We're beyond the point of defense officials being unable to say for certain whether a dog is a good boy or girl. Now we're at the point where the Pentagon has spent three days trying to knock down a Wall Street Journal story about possible deployments to the Middle East, and they've failed to persuade either the press or Congress.

The Wall Street Journal reported on Wednesday that the United States was considering deploying up to 14,000 troops to the Middle East to thwart any potential Iranian attacks. The story made clear that President Trump could ultimately decide to send a smaller number of service members, but defense officials have become fixated on the number 14,000 as if it were the only option on the table.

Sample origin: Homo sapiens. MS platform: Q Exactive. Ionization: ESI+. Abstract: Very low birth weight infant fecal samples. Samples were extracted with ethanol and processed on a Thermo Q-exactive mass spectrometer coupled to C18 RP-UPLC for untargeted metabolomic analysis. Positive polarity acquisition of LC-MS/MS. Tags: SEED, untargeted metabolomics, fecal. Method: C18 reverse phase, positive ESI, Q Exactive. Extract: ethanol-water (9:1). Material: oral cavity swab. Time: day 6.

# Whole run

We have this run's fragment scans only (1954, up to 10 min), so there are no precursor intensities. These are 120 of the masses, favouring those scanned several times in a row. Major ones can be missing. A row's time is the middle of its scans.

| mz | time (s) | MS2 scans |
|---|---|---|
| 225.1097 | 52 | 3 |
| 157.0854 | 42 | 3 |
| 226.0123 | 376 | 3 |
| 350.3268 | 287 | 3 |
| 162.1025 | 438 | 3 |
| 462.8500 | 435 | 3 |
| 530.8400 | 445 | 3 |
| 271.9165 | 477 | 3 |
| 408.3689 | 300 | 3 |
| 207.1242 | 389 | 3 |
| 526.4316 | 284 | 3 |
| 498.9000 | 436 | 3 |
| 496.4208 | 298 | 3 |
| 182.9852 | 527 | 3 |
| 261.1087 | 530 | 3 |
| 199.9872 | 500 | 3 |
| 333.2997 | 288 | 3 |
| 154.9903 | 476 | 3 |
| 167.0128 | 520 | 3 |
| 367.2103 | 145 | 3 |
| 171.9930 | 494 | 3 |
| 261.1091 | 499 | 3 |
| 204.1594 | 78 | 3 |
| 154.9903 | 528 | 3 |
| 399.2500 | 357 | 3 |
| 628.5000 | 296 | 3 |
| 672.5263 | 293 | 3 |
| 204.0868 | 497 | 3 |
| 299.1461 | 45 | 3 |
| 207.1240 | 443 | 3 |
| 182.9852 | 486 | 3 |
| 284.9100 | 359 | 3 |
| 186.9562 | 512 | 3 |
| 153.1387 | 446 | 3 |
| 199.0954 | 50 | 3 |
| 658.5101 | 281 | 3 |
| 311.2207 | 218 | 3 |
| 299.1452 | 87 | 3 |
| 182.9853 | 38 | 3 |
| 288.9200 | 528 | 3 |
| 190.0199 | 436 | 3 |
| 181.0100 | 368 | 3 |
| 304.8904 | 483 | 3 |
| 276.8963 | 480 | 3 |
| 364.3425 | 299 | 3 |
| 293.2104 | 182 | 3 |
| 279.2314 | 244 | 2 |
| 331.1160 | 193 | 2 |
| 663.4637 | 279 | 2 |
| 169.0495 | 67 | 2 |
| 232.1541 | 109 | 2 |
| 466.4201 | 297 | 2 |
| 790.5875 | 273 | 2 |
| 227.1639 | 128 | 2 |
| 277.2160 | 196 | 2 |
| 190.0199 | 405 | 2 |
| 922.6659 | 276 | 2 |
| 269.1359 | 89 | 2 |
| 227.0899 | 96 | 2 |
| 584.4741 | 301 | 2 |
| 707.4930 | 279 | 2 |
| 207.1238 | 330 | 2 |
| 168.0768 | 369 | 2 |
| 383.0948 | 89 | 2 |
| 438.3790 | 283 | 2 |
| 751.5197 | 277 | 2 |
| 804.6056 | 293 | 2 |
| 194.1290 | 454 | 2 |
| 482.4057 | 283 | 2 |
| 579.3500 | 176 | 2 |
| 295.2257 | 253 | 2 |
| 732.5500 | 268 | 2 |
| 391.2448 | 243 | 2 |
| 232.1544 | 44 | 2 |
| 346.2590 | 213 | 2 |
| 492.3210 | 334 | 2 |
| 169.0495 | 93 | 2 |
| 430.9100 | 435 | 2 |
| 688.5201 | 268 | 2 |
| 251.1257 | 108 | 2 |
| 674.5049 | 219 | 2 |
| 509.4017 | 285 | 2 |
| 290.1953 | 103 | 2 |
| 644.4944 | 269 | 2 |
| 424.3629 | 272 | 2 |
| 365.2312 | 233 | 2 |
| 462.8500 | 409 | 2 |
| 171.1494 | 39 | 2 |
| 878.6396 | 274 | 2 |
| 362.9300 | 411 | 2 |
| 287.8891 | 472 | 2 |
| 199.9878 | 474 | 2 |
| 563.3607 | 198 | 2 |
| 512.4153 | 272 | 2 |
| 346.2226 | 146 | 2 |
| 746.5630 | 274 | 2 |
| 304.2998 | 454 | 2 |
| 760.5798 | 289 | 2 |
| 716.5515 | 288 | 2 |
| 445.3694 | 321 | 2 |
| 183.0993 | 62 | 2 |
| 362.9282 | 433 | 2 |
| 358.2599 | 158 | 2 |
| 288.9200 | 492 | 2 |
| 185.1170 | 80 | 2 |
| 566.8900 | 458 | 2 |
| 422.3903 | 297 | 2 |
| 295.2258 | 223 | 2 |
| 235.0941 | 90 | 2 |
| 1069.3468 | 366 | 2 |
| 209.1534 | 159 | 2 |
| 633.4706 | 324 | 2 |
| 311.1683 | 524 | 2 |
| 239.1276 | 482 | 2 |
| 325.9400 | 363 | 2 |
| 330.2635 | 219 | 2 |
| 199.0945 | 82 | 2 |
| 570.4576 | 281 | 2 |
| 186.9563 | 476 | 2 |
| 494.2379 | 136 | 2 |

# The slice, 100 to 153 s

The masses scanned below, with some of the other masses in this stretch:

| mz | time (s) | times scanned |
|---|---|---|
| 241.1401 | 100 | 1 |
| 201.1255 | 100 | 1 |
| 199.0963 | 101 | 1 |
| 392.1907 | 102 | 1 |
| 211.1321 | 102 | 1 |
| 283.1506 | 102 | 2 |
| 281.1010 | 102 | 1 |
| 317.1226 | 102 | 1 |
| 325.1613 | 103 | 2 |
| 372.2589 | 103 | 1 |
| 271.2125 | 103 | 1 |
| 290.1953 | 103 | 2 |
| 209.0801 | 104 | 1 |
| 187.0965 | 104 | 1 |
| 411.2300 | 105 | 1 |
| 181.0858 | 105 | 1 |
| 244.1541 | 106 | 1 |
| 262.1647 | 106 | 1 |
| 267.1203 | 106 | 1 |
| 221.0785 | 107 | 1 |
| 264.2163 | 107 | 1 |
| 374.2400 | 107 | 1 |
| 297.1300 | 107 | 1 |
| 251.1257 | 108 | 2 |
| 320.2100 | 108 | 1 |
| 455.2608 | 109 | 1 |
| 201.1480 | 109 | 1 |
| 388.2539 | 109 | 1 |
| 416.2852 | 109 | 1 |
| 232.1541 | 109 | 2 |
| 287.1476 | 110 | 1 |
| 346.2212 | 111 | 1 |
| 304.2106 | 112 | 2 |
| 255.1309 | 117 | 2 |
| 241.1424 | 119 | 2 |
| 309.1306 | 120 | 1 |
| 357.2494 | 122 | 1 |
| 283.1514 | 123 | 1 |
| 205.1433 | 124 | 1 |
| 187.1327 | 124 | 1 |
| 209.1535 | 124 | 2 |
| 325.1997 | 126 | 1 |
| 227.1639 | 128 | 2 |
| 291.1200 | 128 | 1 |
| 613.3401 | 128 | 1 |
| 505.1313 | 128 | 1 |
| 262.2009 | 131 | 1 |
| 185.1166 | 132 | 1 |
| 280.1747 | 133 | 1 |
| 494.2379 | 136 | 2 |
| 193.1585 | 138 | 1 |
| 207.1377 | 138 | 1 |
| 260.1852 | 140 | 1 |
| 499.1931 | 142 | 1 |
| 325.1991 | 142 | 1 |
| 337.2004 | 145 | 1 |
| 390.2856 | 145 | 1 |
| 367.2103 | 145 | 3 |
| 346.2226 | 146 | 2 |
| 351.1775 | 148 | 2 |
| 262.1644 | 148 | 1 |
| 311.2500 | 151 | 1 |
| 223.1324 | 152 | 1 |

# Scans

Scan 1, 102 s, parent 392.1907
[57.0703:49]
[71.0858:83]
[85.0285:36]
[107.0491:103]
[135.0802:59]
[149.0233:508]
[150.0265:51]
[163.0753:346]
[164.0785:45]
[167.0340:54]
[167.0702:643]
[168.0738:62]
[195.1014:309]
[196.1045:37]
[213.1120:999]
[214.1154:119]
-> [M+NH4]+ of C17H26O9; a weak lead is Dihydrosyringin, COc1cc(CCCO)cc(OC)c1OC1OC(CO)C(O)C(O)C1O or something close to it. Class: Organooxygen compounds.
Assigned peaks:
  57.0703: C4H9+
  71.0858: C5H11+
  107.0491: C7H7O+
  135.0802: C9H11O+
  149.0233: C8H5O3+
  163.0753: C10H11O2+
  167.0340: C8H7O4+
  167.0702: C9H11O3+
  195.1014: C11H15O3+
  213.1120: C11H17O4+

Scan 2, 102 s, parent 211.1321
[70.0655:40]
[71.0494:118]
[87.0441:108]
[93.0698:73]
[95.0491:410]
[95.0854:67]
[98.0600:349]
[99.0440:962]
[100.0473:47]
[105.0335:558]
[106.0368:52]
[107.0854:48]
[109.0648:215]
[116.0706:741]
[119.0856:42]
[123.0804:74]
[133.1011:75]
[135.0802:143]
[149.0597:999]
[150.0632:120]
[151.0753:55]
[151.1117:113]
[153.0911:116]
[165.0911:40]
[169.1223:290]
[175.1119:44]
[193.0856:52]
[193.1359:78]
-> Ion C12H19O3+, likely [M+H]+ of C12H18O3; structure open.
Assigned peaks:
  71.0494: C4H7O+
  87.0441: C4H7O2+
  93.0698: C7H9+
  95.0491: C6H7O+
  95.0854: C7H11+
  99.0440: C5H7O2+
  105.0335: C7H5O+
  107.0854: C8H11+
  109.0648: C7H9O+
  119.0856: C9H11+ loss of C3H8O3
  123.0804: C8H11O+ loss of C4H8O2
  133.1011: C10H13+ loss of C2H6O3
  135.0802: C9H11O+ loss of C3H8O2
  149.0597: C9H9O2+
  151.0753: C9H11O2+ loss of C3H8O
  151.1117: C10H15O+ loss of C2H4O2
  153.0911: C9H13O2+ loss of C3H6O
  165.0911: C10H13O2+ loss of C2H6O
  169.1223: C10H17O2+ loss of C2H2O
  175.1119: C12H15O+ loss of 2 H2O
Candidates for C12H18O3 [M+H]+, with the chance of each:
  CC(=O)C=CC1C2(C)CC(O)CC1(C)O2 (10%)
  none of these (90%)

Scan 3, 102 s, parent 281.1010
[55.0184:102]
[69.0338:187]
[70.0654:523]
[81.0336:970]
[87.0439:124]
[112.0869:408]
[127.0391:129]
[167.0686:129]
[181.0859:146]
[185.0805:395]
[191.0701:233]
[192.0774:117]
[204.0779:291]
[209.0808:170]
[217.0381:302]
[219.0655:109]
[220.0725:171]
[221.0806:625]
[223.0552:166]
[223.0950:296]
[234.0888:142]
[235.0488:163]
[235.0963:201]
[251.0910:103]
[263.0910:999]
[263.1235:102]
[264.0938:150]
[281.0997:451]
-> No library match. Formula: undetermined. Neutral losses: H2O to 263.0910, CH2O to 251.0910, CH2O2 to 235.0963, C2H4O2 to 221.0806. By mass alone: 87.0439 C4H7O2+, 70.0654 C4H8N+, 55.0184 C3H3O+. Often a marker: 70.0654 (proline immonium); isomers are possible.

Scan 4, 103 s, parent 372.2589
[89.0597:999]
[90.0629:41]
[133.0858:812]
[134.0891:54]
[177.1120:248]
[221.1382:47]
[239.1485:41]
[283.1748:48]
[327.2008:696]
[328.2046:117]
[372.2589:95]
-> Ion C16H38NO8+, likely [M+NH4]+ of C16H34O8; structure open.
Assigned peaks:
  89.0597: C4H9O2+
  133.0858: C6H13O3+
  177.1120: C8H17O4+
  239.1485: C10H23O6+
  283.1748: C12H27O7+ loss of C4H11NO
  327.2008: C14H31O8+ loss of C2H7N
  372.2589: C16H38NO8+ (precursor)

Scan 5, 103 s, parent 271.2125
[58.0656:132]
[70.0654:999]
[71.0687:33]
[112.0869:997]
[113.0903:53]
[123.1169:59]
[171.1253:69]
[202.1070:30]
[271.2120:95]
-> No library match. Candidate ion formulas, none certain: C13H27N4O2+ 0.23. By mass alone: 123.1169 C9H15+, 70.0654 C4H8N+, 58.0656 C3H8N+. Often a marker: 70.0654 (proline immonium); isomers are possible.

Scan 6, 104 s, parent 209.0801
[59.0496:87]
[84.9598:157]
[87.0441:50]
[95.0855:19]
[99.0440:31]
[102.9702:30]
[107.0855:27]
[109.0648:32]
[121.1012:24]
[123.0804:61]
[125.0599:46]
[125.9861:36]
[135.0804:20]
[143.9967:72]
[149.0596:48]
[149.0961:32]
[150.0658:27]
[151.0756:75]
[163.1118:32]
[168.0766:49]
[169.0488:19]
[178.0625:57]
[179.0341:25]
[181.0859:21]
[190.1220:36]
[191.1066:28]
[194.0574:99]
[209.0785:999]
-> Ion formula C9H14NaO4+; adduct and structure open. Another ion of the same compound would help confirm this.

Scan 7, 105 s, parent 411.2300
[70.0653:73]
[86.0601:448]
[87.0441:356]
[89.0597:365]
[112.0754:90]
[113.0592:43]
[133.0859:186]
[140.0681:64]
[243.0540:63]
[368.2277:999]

Read More Show Less

This article originally appeared on Business Insider.

SIMI VALLEY, Calif. – Gen. David Berger, the US Marine Corps commandant, suggested the concerns surrounding a service members' use of questionable Chinese-owned apps like TikTok should be directed against the military's leadership, rather than the individual troops.

Speaking at the Reagan National Defense Forum in Simi Valley, California, on Saturday morning, Berger said the younger generation of troops had a "clearer view" of the technology "than most people give them credit for."

"That said, I'd give us a 'C-minus' or a 'D' in educating the force on the threat of even technology," Berger said. "Because they view it as two pieces of gear, 'I don't see what the big deal is.'"

Read More Show Less